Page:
I have spent a lot of time recently (and not so recently) faffing about instead of just getting on with my writing. When I was 18 and doing A levels, I would lock myself in my bedroom for hours on end ‘revising’. My parents were amazed and proud of my ability to work so hard. Except that – ooo, at least half of those hours were spent faffing and distracting myself from the task in hand. I seem to remember my desk drawers always needed tidying, my nails were often in need of filing, and my old diaries made fascinating and essential reading. I still did ok in my A levels, but oh the A*s that could have been mine if I’d only stopped faffing!
Twenty plus years on, humankind’s apparent need to faff has been taken to professional levels. We don’t need to look for distractions any more – they find us. Children, and the metaphorical (and literal) detritus that surrounds them, Facebook, Twitter and email are my principal downfalls. And this blog. A friend asked me if it was the equivalent of filing nails when you should be doing history homework. My affronted answer was ‘No! It’s for my professional profile!’ The honest answer is – ‘um, erm, ahem’ and a muttered ‘kind of’.
So hurrah for the Guardian’s supplement ‘How to write a book in 30 days‘ which appeared in my paper the other day. Obviously the title is a bit of poetic licence (unless you’re a future Jonathan Franzen), but it has made me reconsider my faffiness. ‘Got an idea that just won’t go away?’ it asks. Well, yes, I have. It refuses to go away in fact, however much I try not to think about it. The Guardian is telling me to do something about it. It is my writer’s conscience.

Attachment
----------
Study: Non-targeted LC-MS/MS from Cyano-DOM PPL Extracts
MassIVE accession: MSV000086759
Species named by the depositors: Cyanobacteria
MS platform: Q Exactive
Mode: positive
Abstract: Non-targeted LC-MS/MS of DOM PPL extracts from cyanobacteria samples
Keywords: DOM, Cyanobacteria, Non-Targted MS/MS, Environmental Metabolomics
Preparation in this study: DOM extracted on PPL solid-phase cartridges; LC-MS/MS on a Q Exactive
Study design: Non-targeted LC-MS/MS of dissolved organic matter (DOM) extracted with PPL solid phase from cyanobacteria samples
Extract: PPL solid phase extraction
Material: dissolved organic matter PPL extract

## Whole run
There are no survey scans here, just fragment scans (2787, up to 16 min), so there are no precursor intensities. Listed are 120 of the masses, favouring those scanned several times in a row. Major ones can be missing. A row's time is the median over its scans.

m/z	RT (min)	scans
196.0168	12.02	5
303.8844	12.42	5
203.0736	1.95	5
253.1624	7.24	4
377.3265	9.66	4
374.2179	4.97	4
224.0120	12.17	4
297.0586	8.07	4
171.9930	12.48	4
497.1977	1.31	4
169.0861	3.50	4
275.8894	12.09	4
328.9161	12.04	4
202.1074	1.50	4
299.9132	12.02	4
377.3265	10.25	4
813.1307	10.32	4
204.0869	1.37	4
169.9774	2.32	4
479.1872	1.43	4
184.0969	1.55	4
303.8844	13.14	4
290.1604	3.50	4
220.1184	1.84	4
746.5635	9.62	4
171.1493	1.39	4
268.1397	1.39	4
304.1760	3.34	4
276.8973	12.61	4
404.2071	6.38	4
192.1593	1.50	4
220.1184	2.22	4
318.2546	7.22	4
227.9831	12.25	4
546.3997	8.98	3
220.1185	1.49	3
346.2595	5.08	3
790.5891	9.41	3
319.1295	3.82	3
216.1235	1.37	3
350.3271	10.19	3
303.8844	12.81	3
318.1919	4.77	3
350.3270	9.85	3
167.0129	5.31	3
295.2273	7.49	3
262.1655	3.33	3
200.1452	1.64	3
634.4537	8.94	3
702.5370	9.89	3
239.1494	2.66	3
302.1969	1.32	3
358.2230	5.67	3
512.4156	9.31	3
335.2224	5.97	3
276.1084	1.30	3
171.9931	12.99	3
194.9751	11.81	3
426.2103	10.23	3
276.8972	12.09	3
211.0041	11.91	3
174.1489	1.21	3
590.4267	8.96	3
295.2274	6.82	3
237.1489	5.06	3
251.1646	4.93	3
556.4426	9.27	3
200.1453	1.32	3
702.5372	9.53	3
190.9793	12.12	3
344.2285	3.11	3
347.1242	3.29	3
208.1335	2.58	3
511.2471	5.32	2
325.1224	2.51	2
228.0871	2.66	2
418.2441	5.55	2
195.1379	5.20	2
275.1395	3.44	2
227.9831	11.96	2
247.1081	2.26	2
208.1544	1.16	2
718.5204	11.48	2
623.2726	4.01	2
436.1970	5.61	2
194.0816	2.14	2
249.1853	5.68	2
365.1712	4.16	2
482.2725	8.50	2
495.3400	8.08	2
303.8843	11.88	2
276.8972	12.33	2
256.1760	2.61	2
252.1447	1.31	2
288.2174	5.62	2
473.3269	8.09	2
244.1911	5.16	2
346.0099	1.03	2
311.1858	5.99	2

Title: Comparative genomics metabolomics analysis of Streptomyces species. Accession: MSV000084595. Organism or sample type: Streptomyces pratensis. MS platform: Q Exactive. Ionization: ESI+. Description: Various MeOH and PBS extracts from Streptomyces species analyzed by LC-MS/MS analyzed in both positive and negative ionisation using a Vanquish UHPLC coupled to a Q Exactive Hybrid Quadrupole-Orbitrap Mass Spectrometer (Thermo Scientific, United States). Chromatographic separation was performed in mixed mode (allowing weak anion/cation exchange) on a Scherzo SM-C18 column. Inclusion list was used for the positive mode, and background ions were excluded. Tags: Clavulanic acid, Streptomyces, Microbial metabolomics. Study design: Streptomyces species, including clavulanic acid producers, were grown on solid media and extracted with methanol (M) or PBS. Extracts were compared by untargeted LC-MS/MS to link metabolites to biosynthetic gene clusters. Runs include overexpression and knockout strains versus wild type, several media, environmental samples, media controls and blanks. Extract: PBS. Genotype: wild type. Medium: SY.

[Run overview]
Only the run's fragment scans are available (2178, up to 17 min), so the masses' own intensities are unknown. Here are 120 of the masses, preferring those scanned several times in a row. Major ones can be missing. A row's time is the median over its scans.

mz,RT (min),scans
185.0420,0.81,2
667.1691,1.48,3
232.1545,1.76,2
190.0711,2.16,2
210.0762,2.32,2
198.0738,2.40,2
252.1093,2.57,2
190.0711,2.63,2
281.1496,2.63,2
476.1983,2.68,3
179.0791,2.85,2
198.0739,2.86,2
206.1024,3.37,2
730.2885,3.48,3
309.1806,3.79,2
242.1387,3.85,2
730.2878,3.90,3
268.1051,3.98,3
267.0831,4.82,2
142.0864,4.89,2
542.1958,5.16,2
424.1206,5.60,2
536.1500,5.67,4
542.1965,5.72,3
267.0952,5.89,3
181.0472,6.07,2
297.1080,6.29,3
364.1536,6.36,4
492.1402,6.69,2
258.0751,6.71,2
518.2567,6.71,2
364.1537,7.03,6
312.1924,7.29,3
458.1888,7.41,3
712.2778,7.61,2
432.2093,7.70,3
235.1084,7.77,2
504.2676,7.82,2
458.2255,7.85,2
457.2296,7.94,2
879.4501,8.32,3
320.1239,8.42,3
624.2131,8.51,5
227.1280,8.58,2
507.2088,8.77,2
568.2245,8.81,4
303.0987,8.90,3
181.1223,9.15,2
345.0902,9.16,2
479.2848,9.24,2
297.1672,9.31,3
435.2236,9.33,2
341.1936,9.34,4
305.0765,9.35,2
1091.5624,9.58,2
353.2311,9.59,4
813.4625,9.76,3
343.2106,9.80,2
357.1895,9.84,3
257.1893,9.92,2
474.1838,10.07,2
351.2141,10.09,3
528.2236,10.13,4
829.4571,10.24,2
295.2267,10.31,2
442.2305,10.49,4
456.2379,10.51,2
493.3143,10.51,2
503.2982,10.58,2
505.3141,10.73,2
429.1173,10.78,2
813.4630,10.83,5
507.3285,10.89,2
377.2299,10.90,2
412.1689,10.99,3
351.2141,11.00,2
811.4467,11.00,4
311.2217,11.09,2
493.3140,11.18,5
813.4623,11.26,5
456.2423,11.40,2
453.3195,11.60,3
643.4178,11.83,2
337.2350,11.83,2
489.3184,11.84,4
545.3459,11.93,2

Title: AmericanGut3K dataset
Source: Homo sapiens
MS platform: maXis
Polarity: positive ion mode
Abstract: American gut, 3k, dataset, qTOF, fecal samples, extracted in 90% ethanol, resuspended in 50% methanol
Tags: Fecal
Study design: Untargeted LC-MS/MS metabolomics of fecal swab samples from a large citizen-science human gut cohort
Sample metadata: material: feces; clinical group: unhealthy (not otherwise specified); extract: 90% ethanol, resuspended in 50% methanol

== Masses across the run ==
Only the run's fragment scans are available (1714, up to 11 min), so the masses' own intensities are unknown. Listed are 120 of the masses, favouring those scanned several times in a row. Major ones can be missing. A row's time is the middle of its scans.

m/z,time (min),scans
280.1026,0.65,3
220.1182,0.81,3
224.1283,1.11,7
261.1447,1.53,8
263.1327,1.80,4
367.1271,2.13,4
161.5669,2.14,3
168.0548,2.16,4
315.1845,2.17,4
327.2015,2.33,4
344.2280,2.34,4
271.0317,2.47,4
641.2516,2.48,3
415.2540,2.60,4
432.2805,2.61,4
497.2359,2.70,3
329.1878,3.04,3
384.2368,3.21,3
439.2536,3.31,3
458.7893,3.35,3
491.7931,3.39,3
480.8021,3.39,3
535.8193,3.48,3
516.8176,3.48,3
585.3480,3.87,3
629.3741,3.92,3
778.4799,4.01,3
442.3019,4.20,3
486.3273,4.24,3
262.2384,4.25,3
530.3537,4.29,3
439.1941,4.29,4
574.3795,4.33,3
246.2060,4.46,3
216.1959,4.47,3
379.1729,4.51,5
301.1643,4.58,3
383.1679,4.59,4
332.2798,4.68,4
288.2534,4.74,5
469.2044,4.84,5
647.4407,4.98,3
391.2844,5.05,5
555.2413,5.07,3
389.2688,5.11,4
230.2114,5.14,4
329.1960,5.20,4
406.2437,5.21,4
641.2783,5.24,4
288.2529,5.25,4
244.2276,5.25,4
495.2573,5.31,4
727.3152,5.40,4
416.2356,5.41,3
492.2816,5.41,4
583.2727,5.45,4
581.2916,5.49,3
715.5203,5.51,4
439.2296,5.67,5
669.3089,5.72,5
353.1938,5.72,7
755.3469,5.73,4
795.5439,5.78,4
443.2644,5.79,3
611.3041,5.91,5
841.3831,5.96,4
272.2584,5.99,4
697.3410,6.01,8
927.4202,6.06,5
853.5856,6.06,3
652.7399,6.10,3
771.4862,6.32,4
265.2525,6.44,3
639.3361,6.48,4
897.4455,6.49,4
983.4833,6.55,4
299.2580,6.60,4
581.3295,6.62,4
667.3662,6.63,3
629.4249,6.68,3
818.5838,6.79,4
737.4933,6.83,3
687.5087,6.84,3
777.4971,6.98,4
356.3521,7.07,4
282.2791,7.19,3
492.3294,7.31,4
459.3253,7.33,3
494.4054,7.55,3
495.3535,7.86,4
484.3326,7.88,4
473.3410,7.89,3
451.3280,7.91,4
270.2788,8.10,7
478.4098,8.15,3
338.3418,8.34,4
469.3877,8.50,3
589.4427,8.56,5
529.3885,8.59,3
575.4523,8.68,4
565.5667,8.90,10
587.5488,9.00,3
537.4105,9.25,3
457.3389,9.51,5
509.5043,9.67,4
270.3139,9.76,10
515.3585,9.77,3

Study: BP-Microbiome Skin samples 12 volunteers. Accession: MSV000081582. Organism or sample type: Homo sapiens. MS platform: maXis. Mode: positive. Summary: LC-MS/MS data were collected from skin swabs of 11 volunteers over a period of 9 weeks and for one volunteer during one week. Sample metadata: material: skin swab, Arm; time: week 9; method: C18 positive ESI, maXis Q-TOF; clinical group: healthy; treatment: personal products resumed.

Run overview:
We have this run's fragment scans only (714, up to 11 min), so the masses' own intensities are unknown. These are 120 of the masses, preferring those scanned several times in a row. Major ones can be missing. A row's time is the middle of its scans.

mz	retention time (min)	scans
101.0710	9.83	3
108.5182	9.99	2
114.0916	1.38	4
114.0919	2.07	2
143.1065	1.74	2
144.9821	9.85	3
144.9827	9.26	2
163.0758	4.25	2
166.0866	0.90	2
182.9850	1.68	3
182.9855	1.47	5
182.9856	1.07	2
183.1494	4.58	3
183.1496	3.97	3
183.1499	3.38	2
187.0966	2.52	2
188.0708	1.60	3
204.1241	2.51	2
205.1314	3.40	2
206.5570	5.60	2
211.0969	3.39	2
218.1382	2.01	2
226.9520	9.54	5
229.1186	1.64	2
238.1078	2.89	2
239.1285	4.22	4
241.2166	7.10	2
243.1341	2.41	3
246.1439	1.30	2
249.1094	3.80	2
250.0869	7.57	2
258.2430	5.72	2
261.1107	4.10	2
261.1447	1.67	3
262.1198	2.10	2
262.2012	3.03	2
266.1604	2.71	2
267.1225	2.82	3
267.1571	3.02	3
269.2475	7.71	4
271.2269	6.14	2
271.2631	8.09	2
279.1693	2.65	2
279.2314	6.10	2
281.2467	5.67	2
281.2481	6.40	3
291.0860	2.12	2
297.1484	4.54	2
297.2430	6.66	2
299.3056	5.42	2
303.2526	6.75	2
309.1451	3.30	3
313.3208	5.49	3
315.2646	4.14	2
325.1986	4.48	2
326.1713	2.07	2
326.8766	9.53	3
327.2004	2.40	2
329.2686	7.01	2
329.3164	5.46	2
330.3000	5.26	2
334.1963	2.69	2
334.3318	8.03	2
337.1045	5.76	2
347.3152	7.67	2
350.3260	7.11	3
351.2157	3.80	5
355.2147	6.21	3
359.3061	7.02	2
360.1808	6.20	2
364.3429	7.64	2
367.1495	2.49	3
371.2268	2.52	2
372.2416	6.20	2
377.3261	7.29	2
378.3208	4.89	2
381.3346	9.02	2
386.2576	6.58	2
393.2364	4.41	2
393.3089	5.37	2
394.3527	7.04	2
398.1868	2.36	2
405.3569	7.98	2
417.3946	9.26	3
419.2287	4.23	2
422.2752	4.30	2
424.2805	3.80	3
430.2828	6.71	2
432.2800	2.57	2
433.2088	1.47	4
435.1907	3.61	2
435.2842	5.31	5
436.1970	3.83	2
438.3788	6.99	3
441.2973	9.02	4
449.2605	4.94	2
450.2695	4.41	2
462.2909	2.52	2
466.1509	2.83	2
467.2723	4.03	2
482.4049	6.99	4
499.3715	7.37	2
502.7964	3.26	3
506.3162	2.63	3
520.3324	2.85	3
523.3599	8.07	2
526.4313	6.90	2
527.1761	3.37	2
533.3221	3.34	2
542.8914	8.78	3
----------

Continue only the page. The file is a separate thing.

I ran my first half marathon last weekend. I started training for it in July, running for 20 short minutes at a time, puffing up Northumbrian hills, gradually building my strength and training my muscles so that three months later I could run for 2 hours (ahem – 2.03.37 to be precise) without stopping. I did it because I had a great training programme which I stuck to, more or less. Interestingly, I never faffed over running, even when it was pouring with rain. So I’ve decided to treat my idea as my next half marathon, and ‘How to write a book in 30 days’ as the training programme. Perhaps the same psychology that stopped me faffing over running will stop me faffing over writing.
I’ll keep you posted on my progress. And if you have any top anti-faffing tips, they will be gratefully received!